Degrees are the traditional currency of education: from high school through graduate school, they buy access to jobs, earnings, and influence. In the 2026 world of The Ledger, though, traditional degrees are seen to lose their value for a number of reasons.
First, the rapid pace of change challenges traditional degrees. Often, by the time you earn them, the learning they stand for is obsolete. So argues klansing:
At the same time, degrees tend to discriminate. They are expensive, and they stratify the workforce. Many players argued for the democratization of degrees, but smachaje took the bold stand of actually making it illegal to specify a degree requirement for a job position:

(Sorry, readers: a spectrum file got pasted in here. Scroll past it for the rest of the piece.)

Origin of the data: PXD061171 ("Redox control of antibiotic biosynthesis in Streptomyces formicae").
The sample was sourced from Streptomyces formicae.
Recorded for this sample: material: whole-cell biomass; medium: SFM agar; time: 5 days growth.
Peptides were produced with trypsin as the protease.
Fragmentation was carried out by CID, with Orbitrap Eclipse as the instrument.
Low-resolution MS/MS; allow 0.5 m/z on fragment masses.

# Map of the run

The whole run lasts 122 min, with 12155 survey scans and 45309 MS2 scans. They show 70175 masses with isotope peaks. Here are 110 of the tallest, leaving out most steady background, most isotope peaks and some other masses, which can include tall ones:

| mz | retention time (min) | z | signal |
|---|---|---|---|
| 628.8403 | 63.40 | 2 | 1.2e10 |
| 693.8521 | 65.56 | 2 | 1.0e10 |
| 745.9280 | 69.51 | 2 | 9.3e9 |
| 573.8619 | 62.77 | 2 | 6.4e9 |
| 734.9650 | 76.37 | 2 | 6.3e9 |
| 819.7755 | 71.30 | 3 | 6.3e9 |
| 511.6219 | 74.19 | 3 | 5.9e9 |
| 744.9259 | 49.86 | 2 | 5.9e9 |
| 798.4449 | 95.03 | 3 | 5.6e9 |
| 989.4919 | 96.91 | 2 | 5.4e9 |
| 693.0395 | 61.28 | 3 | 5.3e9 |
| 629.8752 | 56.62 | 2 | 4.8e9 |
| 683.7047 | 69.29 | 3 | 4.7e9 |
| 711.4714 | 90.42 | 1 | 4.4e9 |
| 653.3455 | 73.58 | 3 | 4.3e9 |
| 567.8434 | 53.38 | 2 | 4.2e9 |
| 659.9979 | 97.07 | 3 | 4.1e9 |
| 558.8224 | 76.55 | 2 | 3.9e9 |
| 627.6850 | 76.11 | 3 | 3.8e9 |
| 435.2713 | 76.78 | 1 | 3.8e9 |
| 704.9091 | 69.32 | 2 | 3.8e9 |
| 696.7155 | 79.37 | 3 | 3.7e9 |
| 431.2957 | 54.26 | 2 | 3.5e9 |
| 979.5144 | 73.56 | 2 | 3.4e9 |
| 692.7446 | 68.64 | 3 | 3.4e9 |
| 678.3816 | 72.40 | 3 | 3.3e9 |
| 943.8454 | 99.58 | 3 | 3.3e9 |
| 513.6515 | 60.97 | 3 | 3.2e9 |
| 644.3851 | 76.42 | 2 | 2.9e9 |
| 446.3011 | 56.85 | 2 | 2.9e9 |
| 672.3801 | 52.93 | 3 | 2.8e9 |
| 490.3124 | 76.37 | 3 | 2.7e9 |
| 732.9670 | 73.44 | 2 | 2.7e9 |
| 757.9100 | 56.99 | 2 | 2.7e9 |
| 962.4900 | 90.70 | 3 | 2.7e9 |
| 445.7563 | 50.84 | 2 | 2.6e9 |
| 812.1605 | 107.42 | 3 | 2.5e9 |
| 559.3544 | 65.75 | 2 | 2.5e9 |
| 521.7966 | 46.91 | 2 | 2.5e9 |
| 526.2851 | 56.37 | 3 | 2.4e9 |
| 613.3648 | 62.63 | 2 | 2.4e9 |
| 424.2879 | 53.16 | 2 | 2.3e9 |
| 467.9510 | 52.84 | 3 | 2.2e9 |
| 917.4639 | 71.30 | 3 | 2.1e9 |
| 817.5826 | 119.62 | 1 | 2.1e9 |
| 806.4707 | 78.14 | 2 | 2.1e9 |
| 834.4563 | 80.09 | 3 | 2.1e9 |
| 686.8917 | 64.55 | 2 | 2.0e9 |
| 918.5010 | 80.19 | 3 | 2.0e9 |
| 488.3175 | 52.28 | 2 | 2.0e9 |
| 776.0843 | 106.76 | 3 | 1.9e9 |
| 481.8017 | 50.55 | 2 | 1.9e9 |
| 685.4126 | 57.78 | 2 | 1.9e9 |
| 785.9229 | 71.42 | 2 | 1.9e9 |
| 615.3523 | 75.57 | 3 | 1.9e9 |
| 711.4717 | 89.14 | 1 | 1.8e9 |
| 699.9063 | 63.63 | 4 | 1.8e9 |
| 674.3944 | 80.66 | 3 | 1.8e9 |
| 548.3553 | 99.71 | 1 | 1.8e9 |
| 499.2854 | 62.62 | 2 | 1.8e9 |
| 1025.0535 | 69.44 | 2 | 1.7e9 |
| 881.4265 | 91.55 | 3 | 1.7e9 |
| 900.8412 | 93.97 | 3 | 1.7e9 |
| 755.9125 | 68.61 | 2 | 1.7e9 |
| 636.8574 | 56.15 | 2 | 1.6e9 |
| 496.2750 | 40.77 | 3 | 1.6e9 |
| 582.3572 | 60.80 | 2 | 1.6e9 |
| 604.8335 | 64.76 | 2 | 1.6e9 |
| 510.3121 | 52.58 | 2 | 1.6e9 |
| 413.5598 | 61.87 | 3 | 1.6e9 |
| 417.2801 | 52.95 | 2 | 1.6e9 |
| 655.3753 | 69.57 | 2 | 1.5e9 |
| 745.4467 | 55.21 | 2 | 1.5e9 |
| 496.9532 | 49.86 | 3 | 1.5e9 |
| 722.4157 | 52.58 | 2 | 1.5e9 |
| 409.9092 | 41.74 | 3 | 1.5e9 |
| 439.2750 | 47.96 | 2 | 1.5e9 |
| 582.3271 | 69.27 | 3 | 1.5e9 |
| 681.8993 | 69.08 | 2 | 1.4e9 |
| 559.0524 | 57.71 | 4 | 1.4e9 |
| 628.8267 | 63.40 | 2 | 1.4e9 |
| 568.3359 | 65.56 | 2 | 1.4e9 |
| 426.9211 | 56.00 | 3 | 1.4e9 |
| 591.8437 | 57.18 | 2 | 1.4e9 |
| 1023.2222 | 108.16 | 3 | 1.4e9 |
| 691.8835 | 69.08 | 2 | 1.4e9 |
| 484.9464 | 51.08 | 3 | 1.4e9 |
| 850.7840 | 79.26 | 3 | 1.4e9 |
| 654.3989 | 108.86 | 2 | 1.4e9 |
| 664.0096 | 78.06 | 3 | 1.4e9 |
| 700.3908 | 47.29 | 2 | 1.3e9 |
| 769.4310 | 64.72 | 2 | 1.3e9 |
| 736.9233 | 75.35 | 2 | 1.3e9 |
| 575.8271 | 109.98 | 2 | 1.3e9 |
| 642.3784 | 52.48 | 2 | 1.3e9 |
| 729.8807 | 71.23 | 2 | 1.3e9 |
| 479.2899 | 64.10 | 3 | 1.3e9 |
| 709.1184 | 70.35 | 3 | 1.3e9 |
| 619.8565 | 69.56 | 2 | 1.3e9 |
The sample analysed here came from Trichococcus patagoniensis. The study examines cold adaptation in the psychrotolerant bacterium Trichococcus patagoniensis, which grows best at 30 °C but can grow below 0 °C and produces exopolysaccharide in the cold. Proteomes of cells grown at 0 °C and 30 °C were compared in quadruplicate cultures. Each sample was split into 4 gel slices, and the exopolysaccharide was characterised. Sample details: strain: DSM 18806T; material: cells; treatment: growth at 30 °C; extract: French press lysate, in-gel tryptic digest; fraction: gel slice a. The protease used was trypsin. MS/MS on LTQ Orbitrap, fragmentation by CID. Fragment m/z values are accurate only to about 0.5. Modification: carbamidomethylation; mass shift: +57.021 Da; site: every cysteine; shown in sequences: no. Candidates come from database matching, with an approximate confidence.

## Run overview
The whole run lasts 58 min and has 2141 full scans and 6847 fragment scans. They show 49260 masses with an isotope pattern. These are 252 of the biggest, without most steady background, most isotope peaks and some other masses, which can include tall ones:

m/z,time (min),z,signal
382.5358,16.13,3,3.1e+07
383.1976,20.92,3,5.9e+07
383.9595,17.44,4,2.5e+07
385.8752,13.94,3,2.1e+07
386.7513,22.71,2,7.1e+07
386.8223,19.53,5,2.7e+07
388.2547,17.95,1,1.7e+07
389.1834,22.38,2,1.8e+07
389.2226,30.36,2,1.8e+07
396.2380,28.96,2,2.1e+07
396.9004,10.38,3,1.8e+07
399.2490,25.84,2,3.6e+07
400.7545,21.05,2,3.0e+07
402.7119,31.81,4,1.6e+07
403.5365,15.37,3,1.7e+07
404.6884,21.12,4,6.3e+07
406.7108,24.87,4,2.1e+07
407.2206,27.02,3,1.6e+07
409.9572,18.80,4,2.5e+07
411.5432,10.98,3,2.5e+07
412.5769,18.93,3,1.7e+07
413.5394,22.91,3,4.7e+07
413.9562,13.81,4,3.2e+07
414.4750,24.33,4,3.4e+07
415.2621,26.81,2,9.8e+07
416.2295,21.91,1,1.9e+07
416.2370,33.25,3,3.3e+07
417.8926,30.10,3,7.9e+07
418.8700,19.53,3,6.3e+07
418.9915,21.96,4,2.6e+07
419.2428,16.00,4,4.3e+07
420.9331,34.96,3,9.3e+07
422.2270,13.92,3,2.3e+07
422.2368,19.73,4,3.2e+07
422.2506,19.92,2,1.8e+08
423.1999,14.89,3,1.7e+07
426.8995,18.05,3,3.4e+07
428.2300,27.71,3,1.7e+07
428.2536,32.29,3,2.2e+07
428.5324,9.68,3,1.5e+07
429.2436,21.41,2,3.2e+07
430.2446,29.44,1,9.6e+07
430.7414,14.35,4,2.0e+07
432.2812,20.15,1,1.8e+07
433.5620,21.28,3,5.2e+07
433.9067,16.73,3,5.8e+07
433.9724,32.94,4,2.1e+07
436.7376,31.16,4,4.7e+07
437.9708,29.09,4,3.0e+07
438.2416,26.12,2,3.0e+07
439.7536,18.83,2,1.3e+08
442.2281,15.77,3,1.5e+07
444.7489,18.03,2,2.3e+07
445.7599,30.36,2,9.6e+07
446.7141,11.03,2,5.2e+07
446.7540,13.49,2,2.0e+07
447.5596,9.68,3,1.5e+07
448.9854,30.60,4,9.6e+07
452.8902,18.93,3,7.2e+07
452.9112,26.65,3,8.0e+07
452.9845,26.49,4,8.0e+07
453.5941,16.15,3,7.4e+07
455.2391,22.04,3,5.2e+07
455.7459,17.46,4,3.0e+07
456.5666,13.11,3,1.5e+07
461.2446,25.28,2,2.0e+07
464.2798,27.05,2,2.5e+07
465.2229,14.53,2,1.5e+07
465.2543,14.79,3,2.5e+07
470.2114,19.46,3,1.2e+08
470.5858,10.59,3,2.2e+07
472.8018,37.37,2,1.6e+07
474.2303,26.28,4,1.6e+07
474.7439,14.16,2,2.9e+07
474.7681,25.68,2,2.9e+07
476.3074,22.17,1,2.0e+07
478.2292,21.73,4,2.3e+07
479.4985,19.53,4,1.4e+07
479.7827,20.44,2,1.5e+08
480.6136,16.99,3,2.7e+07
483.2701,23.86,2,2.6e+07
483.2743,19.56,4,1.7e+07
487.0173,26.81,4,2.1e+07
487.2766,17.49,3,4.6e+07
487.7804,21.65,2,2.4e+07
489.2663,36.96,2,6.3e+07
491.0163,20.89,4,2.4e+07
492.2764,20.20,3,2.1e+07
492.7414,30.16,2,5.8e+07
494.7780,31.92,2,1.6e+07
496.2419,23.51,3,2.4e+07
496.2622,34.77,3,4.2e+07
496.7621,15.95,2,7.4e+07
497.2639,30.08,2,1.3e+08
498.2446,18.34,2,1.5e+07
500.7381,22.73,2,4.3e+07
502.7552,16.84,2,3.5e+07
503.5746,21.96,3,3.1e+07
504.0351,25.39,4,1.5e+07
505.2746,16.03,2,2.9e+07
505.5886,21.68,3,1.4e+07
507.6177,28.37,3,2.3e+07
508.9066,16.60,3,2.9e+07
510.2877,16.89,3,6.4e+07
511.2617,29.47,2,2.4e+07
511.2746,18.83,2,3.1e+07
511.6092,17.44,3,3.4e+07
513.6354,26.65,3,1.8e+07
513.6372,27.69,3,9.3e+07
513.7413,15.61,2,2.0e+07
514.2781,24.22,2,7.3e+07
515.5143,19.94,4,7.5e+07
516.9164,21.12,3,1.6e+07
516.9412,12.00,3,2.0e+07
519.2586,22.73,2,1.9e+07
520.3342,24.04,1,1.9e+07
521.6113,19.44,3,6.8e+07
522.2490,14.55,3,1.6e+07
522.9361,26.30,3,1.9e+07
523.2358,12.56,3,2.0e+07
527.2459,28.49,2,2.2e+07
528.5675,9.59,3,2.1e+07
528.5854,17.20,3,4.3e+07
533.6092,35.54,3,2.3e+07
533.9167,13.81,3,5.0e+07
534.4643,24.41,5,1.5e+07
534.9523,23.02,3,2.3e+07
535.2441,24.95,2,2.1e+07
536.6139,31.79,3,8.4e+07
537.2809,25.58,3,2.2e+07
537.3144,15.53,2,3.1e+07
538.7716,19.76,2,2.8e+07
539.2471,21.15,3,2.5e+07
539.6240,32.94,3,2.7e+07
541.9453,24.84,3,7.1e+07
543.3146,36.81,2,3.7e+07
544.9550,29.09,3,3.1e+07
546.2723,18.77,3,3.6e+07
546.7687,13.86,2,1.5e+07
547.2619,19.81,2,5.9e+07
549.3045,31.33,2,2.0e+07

Perhaps most persuasive, however, were all the people who simply saw degrees as too blunt an instrument for matching diverse skills and talents with the complex problems to be solved and specialized tasks to be accomplished. People like Deborah Chad wanted to focus their energies on “exact skills”…
…and many others pointed to the need for micro-degrees, nano-degrees, specializations, and “thin-slicing” of knowledge. And as these designers of learning in 2026 reimagine degrees, they also see games as the prototypical platform for learning and earning. Here’s Kate Crooks: